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Are you a rebellious grammar student?

  Tags: Linguistics | Grammar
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19 messages over 3 pages: 13  Next >>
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 Message 9 of 19
26 March 2013 at 3:18am | IP Logged 
Detailed grammatical analysis has its place and use, however language learning materials is not it. Reading about a language is the worst way to go about learning it. When learning a foreign language, more than a couple explanatory lines per topic in the instruction language are seldom necessary. It is by ample example and generous exposition of the language itself that you assimilate it. Once learnt, specialized grammar study should be as useful and relevant for your new language as it might be for your own.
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 Message 10 of 19
26 March 2013 at 9:24am | IP Logged 
I'm not sure I agree Juan. Nobody would claim that you don't need exposure to the language itself (and in fact, I don't expect many people would claim exposure to the language isn't the most important part of learning) - that being said, for particularly difficult concepts I find that I (with a linguistic background, albeit not much of one) can pick them up in 5 minutes in my own language where as it might take months for me to get the subtle nuances if I'm only instructed in the target language.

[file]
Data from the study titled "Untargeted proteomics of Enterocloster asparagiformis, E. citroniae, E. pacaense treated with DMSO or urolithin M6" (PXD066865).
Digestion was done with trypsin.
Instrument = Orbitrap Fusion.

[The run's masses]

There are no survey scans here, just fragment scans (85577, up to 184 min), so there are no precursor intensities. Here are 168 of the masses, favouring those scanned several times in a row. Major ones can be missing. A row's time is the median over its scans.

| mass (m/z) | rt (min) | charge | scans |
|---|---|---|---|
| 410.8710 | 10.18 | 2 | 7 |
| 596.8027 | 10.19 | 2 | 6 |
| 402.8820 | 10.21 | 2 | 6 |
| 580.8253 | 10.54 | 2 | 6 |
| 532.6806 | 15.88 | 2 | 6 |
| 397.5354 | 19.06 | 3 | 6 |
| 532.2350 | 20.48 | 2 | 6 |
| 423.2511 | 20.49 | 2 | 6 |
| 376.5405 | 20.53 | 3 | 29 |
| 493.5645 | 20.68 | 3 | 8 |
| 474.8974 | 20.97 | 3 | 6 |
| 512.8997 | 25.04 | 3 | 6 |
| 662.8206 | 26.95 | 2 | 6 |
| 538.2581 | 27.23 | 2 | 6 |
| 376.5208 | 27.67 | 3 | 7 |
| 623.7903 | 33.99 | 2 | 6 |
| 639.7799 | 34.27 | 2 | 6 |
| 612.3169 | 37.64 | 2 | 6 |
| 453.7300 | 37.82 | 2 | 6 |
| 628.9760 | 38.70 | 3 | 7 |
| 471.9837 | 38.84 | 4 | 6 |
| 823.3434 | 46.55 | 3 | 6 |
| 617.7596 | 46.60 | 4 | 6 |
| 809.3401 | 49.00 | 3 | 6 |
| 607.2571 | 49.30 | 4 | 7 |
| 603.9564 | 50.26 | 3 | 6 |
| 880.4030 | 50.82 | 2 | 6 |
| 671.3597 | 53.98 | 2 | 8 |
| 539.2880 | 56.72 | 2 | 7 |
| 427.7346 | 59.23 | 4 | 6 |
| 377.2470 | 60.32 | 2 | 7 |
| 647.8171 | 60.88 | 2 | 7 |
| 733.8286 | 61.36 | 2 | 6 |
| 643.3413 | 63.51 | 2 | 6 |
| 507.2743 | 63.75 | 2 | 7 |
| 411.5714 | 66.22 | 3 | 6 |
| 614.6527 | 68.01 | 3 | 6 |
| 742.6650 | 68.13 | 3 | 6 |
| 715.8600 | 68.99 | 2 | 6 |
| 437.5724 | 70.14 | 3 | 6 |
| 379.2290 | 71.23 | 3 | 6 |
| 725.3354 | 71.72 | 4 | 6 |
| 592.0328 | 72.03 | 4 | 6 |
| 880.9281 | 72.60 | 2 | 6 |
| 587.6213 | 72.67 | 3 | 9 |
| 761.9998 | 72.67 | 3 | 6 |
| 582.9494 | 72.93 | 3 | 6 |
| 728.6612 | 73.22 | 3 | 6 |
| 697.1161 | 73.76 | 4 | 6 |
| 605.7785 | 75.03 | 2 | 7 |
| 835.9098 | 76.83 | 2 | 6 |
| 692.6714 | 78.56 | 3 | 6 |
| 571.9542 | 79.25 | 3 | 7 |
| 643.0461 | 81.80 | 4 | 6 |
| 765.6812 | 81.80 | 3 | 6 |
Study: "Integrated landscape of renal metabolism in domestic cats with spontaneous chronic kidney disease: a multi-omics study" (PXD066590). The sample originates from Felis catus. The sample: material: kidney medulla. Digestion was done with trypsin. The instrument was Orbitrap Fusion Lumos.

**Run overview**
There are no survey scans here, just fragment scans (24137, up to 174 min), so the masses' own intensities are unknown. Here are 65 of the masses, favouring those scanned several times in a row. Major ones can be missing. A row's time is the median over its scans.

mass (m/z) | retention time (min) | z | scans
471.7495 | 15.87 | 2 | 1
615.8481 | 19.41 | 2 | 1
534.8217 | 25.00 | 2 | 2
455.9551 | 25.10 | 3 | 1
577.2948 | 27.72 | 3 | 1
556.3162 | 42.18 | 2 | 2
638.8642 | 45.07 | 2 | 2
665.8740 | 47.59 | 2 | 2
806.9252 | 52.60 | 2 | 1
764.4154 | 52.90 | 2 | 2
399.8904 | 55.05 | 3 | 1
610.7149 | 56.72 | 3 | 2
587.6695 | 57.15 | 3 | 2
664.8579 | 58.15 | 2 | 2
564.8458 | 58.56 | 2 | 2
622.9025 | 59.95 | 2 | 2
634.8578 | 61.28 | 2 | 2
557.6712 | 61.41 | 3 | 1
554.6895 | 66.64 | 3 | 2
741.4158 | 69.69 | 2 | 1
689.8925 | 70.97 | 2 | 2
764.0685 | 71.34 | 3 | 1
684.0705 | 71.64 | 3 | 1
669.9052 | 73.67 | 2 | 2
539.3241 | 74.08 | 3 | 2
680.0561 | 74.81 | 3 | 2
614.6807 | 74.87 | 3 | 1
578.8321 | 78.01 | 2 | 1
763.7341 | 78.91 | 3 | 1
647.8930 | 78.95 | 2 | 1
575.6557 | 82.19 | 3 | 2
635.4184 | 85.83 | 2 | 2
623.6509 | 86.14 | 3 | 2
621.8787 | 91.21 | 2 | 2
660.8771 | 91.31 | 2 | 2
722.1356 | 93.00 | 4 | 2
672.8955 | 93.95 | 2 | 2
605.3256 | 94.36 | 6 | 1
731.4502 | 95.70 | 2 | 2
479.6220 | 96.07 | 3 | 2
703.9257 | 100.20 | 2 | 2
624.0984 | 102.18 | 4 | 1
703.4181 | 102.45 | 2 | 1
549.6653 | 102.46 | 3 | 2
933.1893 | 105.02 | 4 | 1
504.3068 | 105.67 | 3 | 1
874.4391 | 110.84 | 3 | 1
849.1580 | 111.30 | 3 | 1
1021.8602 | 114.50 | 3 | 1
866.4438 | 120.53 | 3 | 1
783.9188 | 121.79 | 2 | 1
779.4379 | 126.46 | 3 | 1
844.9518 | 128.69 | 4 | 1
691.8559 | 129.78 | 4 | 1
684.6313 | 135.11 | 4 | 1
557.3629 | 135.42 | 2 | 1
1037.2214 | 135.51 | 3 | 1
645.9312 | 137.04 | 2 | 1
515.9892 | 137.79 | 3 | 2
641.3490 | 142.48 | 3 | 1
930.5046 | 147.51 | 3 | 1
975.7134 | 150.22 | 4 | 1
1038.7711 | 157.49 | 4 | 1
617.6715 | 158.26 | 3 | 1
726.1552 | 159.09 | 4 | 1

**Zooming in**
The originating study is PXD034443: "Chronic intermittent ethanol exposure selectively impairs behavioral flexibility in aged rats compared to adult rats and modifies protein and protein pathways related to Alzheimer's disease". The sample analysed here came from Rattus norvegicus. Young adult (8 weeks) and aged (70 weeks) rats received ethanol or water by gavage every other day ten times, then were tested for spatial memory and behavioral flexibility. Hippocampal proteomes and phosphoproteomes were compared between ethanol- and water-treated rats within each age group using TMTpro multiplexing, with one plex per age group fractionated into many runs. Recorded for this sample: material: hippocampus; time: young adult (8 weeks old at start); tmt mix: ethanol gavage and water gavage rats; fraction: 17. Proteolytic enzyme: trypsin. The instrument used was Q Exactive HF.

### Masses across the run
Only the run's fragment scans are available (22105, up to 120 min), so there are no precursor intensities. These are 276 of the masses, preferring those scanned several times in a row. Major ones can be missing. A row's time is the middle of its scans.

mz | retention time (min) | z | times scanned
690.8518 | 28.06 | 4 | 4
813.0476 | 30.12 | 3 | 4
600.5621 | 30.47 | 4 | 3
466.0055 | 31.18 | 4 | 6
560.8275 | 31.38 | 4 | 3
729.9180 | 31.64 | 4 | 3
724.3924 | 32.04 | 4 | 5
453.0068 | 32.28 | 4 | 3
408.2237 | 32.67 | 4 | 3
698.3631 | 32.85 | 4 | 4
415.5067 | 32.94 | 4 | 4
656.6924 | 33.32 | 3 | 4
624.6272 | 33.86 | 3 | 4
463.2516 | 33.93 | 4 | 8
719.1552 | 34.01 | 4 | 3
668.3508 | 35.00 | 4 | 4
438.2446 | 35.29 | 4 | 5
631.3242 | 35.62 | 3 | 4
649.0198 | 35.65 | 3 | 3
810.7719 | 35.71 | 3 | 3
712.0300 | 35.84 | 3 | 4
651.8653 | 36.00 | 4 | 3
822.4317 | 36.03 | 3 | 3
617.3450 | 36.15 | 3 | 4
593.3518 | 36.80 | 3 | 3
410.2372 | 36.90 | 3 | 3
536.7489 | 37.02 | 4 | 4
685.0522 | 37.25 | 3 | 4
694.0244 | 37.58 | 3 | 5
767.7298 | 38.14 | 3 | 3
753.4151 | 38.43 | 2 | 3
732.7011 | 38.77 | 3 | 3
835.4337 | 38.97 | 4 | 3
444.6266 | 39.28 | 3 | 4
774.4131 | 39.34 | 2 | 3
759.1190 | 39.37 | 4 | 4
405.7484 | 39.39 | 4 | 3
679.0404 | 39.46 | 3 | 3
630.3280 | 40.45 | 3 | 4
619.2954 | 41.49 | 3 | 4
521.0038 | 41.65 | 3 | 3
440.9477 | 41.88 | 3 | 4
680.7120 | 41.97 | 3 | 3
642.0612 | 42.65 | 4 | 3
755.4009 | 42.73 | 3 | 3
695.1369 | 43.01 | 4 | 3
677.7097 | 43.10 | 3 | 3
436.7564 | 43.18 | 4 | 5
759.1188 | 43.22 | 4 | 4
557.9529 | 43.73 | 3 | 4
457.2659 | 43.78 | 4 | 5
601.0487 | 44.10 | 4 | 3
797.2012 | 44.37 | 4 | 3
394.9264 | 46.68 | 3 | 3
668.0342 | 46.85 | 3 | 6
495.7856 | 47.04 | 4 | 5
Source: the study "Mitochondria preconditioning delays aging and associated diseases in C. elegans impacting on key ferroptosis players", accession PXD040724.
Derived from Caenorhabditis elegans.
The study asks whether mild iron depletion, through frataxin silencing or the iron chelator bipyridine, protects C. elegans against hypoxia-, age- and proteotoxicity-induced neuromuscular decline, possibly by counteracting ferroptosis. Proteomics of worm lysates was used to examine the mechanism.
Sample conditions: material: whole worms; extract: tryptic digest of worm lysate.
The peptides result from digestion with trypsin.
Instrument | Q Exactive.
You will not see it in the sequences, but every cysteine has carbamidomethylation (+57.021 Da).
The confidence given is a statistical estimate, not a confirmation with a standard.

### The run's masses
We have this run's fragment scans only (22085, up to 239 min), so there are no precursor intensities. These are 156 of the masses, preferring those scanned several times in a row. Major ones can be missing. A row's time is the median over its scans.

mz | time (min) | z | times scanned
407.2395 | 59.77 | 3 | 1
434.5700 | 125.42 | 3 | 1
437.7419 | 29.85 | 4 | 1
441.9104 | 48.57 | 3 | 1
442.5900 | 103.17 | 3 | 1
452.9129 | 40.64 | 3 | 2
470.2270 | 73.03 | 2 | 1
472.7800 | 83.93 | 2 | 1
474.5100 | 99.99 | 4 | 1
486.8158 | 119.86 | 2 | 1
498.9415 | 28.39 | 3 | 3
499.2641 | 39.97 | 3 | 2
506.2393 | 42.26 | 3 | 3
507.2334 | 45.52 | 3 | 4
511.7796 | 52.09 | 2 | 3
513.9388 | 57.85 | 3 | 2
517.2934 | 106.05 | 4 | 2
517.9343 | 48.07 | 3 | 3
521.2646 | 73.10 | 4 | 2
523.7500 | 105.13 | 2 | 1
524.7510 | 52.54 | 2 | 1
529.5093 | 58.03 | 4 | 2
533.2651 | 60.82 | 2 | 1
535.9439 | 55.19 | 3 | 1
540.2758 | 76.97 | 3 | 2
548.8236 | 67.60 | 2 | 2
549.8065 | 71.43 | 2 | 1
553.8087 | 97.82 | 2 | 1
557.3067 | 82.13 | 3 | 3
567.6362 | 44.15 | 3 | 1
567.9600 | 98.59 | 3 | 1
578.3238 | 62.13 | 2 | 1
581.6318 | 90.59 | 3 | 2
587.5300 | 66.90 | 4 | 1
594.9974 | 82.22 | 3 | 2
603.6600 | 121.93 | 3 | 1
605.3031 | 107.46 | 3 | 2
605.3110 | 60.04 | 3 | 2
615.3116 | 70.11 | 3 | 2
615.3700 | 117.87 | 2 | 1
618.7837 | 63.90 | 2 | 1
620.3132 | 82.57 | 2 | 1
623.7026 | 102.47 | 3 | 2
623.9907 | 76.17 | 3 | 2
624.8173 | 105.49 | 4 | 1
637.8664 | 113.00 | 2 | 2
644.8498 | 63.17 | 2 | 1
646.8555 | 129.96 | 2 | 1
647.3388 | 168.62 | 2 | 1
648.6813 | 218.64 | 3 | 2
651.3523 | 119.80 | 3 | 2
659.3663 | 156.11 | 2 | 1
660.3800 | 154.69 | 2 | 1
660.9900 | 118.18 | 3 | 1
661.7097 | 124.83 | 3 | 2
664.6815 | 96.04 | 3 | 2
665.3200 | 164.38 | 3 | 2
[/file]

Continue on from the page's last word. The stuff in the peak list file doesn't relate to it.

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 Message 11 of 19
03 April 2013 at 5:19am | IP Logged 
I like how the Real academia Espanõla tend to say what is common and what is not, the Brazilian academy is always trying to imperialize the language telling how everyone should speak.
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 Message 12 of 19
03 April 2013 at 6:34am | IP Logged 
Grammar is simply a set of common rules that govern speech within languages as well as
dialects or even social groups. As much some would like to keep language regimented
and stoic, ahem la Academie Francaise..., it is always transforming and evolving. True
native speakers have the 6th sense of knowing when things "sound right" or not. Most
people that get to an advanced level have a semblence of this ability, but will never
had the complete faculty as a native would. I tend to be more utilitarian when it
comes to grammar in that as long as the desired meaning is conveyed, who cares if they
should of used a different tense, etc. (as long as the receiver gets the meaning) But,
I still find myself angry when people get effect/affect wrong, so it's all relative I